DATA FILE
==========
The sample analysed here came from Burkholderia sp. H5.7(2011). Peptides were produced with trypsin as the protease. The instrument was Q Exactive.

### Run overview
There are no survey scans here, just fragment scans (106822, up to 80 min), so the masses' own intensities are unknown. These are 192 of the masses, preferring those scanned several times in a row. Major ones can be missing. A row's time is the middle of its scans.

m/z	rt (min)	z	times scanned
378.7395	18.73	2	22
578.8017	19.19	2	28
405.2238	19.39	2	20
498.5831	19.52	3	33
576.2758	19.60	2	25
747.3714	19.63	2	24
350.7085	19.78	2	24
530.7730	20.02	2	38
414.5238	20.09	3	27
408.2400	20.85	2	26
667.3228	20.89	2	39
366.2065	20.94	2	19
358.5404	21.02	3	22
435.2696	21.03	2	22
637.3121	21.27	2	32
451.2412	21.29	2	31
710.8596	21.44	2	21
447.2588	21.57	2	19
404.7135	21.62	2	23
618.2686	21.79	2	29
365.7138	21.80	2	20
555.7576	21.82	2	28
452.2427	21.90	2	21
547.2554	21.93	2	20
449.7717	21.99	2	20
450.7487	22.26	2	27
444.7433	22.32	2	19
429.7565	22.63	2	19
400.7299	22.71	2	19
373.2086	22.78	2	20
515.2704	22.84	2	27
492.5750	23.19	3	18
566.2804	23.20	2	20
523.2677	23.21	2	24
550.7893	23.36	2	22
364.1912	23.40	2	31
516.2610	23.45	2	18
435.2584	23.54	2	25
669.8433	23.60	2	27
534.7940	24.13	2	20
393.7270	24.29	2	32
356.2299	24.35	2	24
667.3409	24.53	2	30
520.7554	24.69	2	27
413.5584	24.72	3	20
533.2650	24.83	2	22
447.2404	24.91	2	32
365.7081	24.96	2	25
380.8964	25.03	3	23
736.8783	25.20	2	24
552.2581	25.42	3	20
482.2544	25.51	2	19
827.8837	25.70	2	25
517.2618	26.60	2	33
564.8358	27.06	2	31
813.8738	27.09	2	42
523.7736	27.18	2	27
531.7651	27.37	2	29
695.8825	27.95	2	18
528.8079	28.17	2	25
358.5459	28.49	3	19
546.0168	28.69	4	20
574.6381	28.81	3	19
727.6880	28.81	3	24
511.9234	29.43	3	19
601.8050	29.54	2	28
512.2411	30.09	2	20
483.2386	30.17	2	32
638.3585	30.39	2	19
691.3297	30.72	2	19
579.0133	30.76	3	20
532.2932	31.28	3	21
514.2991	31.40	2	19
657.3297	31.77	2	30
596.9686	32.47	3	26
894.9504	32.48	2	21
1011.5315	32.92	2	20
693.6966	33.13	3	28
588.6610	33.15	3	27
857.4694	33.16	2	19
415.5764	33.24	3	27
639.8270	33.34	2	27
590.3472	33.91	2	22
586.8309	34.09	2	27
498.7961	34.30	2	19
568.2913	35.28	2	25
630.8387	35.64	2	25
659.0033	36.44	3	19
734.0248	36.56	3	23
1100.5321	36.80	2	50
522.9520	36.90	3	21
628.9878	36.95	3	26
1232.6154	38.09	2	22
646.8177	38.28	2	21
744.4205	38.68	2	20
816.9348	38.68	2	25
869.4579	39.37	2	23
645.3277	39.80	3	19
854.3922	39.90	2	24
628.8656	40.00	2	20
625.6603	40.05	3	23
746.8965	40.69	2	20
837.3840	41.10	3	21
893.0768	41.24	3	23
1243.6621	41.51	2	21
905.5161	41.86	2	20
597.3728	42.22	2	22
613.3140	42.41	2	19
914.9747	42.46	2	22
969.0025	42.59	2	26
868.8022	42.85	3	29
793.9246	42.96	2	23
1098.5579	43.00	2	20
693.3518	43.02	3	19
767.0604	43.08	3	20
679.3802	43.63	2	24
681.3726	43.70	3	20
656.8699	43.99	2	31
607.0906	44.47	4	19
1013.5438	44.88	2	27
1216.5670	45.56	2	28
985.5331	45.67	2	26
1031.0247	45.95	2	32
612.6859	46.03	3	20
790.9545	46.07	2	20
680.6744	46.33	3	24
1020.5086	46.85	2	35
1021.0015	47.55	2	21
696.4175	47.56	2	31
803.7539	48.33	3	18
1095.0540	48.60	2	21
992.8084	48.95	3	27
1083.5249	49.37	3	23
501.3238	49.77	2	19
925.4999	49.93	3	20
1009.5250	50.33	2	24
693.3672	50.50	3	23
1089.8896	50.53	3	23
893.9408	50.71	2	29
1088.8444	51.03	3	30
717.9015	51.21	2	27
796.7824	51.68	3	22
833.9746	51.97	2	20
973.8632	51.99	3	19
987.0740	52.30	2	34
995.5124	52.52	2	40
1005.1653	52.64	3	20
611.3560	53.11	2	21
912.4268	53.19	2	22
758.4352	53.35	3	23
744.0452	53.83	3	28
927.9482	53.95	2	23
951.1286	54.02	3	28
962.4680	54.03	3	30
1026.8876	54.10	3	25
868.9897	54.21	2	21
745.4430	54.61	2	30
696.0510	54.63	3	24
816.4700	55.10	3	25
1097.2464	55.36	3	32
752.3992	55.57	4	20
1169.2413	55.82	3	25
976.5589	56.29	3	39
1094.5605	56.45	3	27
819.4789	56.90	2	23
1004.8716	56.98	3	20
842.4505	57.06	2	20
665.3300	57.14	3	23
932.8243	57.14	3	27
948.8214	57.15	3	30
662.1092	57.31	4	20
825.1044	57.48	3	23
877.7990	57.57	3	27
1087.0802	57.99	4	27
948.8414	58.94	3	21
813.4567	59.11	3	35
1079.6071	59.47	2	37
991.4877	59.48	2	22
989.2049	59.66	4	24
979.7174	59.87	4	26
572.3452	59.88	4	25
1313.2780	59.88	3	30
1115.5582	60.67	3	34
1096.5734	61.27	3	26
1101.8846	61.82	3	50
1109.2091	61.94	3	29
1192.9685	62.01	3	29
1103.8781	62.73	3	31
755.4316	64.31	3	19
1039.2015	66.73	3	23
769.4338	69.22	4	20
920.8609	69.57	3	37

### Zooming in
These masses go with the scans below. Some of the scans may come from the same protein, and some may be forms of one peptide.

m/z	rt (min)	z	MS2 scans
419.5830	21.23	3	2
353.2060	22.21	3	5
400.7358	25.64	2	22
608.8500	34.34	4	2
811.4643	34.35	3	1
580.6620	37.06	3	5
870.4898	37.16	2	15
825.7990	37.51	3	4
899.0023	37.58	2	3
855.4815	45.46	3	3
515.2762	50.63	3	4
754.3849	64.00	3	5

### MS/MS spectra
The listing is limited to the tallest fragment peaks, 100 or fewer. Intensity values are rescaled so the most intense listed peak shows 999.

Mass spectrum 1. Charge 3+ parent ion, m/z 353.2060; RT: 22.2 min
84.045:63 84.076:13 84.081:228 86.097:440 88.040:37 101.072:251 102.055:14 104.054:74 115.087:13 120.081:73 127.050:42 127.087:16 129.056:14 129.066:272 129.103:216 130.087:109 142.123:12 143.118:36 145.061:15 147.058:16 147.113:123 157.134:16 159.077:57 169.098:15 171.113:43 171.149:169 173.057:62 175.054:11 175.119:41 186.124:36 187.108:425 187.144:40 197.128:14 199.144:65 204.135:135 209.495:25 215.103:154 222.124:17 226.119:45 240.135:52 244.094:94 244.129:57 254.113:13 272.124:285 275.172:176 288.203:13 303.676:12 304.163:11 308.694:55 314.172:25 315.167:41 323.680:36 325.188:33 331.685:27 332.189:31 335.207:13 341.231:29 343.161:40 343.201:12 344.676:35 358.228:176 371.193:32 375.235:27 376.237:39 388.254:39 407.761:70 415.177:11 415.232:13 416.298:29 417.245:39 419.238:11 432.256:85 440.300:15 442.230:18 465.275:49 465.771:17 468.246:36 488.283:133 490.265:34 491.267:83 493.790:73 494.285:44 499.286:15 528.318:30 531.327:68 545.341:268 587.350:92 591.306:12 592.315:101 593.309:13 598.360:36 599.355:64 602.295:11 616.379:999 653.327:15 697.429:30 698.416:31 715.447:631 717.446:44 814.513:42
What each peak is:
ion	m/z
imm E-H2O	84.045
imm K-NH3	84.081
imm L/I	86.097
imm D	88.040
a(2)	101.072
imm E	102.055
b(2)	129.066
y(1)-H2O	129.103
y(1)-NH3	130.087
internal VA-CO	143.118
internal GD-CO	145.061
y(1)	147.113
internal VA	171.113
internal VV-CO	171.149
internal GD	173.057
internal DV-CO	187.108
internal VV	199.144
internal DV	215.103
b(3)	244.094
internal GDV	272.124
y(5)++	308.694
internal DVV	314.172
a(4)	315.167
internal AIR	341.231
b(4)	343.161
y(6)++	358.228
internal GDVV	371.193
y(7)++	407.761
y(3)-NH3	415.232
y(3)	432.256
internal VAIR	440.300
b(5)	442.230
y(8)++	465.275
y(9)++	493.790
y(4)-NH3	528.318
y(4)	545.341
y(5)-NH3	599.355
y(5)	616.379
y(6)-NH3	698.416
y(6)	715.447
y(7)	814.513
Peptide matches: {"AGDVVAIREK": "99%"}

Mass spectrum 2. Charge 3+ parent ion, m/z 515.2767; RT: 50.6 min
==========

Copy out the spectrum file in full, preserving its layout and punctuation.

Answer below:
The sample analysed here came from Burkholderia sp. H5.7(2011). Peptides were produced with trypsin as the protease. The instrument was Q Exactive.

### Run overview
There are no survey scans here, just fragment scans (106822, up to 80 min), so the masses' own intensities are unknown. These are 192 of the masses, preferring those scanned several times in a row. Major ones can be missing. A row's time is the middle of its scans.

m/z	rt (min)	z	times scanned
378.7395	18.73	2	22
578.8017	19.19	2	28
405.2238	19.39	2	20
498.5831	19.52	3	33
576.2758	19.60	2	25
747.3714	19.63	2	24
350.7085	19.78	2	24
530.7730	20.02	2	38
414.5238	20.09	3	27
408.2400	20.85	2	26
667.3228	20.89	2	39
366.2065	20.94	2	19
358.5404	21.02	3	22
435.2696	21.03	2	22
637.3121	21.27	2	32
451.2412	21.29	2	31
710.8596	21.44	2	21
447.2588	21.57	2	19
404.7135	21.62	2	23
618.2686	21.79	2	29
365.7138	21.80	2	20
555.7576	21.82	2	28
452.2427	21.90	2	21
547.2554	21.93	2	20
449.7717	21.99	2	20
450.7487	22.26	2	27
444.7433	22.32	2	19
429.7565	22.63	2	19
400.7299	22.71	2	19
373.2086	22.78	2	20
515.2704	22.84	2	27
492.5750	23.19	3	18
566.2804	23.20	2	20
523.2677	23.21	2	24
550.7893	23.36	2	22
364.1912	23.40	2	31
516.2610	23.45	2	18
435.2584	23.54	2	25
669.8433	23.60	2	27
534.7940	24.13	2	20
393.7270	24.29	2	32
356.2299	24.35	2	24
667.3409	24.53	2	30
520.7554	24.69	2	27
413.5584	24.72	3	20
533.2650	24.83	2	22
447.2404	24.91	2	32
365.7081	24.96	2	25
380.8964	25.03	3	23
736.8783	25.20	2	24
552.2581	25.42	3	20
482.2544	25.51	2	19
827.8837	25.70	2	25
517.2618	26.60	2	33
564.8358	27.06	2	31
813.8738	27.09	2	42
523.7736	27.18	2	27
531.7651	27.37	2	29
695.8825	27.95	2	18
528.8079	28.17	2	25
358.5459	28.49	3	19
546.0168	28.69	4	20
574.6381	28.81	3	19
727.6880	28.81	3	24
511.9234	29.43	3	19
601.8050	29.54	2	28
512.2411	30.09	2	20
483.2386	30.17	2	32
638.3585	30.39	2	19
691.3297	30.72	2	19
579.0133	30.76	3	20
532.2932	31.28	3	21
514.2991	31.40	2	19
657.3297	31.77	2	30
596.9686	32.47	3	26
894.9504	32.48	2	21
1011.5315	32.92	2	20
693.6966	33.13	3	28
588.6610	33.15	3	27
857.4694	33.16	2	19
415.5764	33.24	3	27
639.8270	33.34	2	27
590.3472	33.91	2	22
586.8309	34.09	2	27
498.7961	34.30	2	19
568.2913	35.28	2	25
630.8387	35.64	2	25
659.0033	36.44	3	19
734.0248	36.56	3	23
1100.5321	36.80	2	50
522.9520	36.90	3	21
628.9878	36.95	3	26
1232.6154	38.09	2	22
646.8177	38.28	2	21
744.4205	38.68	2	20
816.9348	38.68	2	25
869.4579	39.37	2	23
645.3277	39.80	3	19
854.3922	39.90	2	24
628.8656	40.00	2	20
625.6603	40.05	3	23
746.8965	40.69	2	20
837.3840	41.10	3	21
893.0768	41.24	3	23
1243.6621	41.51	2	21
905.5161	41.86	2	20
597.3728	42.22	2	22
613.3140	42.41	2	19
914.9747	42.46	2	22
969.0025	42.59	2	26
868.8022	42.85	3	29
793.9246	42.96	2	23
1098.5579	43.00	2	20
693.3518	43.02	3	19
767.0604	43.08	3	20
679.3802	43.63	2	24
681.3726	43.70	3	20
656.8699	43.99	2	31
607.0906	44.47	4	19
1013.5438	44.88	2	27
1216.5670	45.56	2	28
985.5331	45.67	2	26
1031.0247	45.95	2	32
612.6859	46.03	3	20
790.9545	46.07	2	20
680.6744	46.33	3	24
1020.5086	46.85	2	35
1021.0015	47.55	2	21
696.4175	47.56	2	31
803.7539	48.33	3	18
1095.0540	48.60	2	21
992.8084	48.95	3	27
1083.5249	49.37	3	23
501.3238	49.77	2	19
925.4999	49.93	3	20
1009.5250	50.33	2	24
693.3672	50.50	3	23
1089.8896	50.53	3	23
893.9408	50.71	2	29
1088.8444	51.03	3	30
717.9015	51.21	2	27
796.7824	51.68	3	22
833.9746	51.97	2	20
973.8632	51.99	3	19
987.0740	52.30	2	34
995.5124	52.52	2	40
1005.1653	52.64	3	20
611.3560	53.11	2	21
912.4268	53.19	2	22
758.4352	53.35	3	23
744.0452	53.83	3	28
927.9482	53.95	2	23
951.1286	54.02	3	28
962.4680	54.03	3	30
1026.8876	54.10	3	25
868.9897	54.21	2	21
745.4430	54.61	2	30
696.0510	54.63	3	24
816.4700	55.10	3	25
1097.2464	55.36	3	32
752.3992	55.57	4	20
1169.2413	55.82	3	25
976.5589	56.29	3	39
1094.5605	56.45	3	27
819.4789	56.90	2	23
1004.8716	56.98	3	20
842.4505	57.06	2	20
665.3300	57.14	3	23
932.8243	57.14	3	27
948.8214	57.15	3	30
662.1092	57.31	4	20
825.1044	57.48	3	23
877.7990	57.57	3	27
1087.0802	57.99	4	27
948.8414	58.94	3	21
813.4567	59.11	3	35
1079.6071	59.47	2	37
991.4877	59.48	2	22
989.2049	59.66	4	24
979.7174	59.87	4	26
572.3452	59.88	4	25
1313.2780	59.88	3	30
1115.5582	60.67	3	34
1096.5734	61.27	3	26
1101.8846	61.82	3	50
1109.2091	61.94	3	29
1192.9685	62.01	3	29
1103.8781	62.73	3	31
755.4316	64.31	3	19
1039.2015	66.73	3	23
769.4338	69.22	4	20
920.8609	69.57	3	37

### Zooming in
These masses go with the scans below. Some of the scans may come from the same protein, and some may be forms of one peptide.

m/z	rt (min)	z	MS2 scans
419.5830	21.23	3	2
353.2060	22.21	3	5
400.7358	25.64	2	22
608.8500	34.34	4	2
811.4643	34.35	3	1
580.6620	37.06	3	5
870.4898	37.16	2	15
825.7990	37.51	3	4
899.0023	37.58	2	3
855.4815	45.46	3	3
515.2762	50.63	3	4
754.3849	64.00	3	5

### MS/MS spectra
The listing is limited to the tallest fragment peaks, 100 or fewer. Intensity values are rescaled so the most intense listed peak shows 999.

Mass spectrum 1. Charge 3+ parent ion, m/z 353.2060; RT: 22.2 min
84.045:63 84.076:13 84.081:228 86.097:440 88.040:37 101.072:251 102.055:14 104.054:74 115.087:13 120.081:73 127.050:42 127.087:16 129.056:14 129.066:272 129.103:216 130.087:109 142.123:12 143.118:36 145.061:15 147.058:16 147.113:123 157.134:16 159.077:57 169.098:15 171.113:43 171.149:169 173.057:62 175.054:11 175.119:41 186.124:36 187.108:425 187.144:40 197.128:14 199.144:65 204.135:135 209.495:25 215.103:154 222.124:17 226.119:45 240.135:52 244.094:94 244.129:57 254.113:13 272.124:285 275.172:176 288.203:13 303.676:12 304.163:11 308.694:55 314.172:25 315.167:41 323.680:36 325.188:33 331.685:27 332.189:31 335.207:13 341.231:29 343.161:40 343.201:12 344.676:35 358.228:176 371.193:32 375.235:27 376.237:39 388.254:39 407.761:70 415.177:11 415.232:13 416.298:29 417.245:39 419.238:11 432.256:85 440.300:15 442.230:18 465.275:49 465.771:17 468.246:36 488.283:133 490.265:34 491.267:83 493.790:73 494.285:44 499.286:15 528.318:30 531.327:68 545.341:268 587.350:92 591.306:12 592.315:101 593.309:13 598.360:36 599.355:64 602.295:11 616.379:999 653.327:15 697.429:30 698.416:31 715.447:631 717.446:44 814.513:42
What each peak is:
ion	m/z
imm E-H2O	84.045
imm K-NH3	84.081
imm L/I	86.097
imm D	88.040
a(2)	101.072
imm E	102.055
b(2)	129.066
y(1)-H2O	129.103
y(1)-NH3	130.087
internal VA-CO	143.118
internal GD-CO	145.061
y(1)	147.113
internal VA	171.113
internal VV-CO	171.149
internal GD	173.057
internal DV-CO	187.108
internal VV	199.144
internal DV	215.103
b(3)	244.094
internal GDV	272.124
y(5)++	308.694
internal DVV	314.172
a(4)	315.167
internal AIR	341.231
b(4)	343.161
y(6)++	358.228
internal GDVV	371.193
y(7)++	407.761
y(3)-NH3	415.232
y(3)	432.256
internal VAIR	440.300
b(5)	442.230
y(8)++	465.275
y(9)++	493.790
y(4)-NH3	528.318
y(4)	545.341
y(5)-NH3	599.355
y(5)	616.379
y(6)-NH3	698.416
y(6)	715.447
y(7)	814.513
Peptide matches: {"AGDVVAIREK": "99%"}

Mass spectrum 2. Charge 3+ parent ion, m/z 515.2767; RT: 50.6 min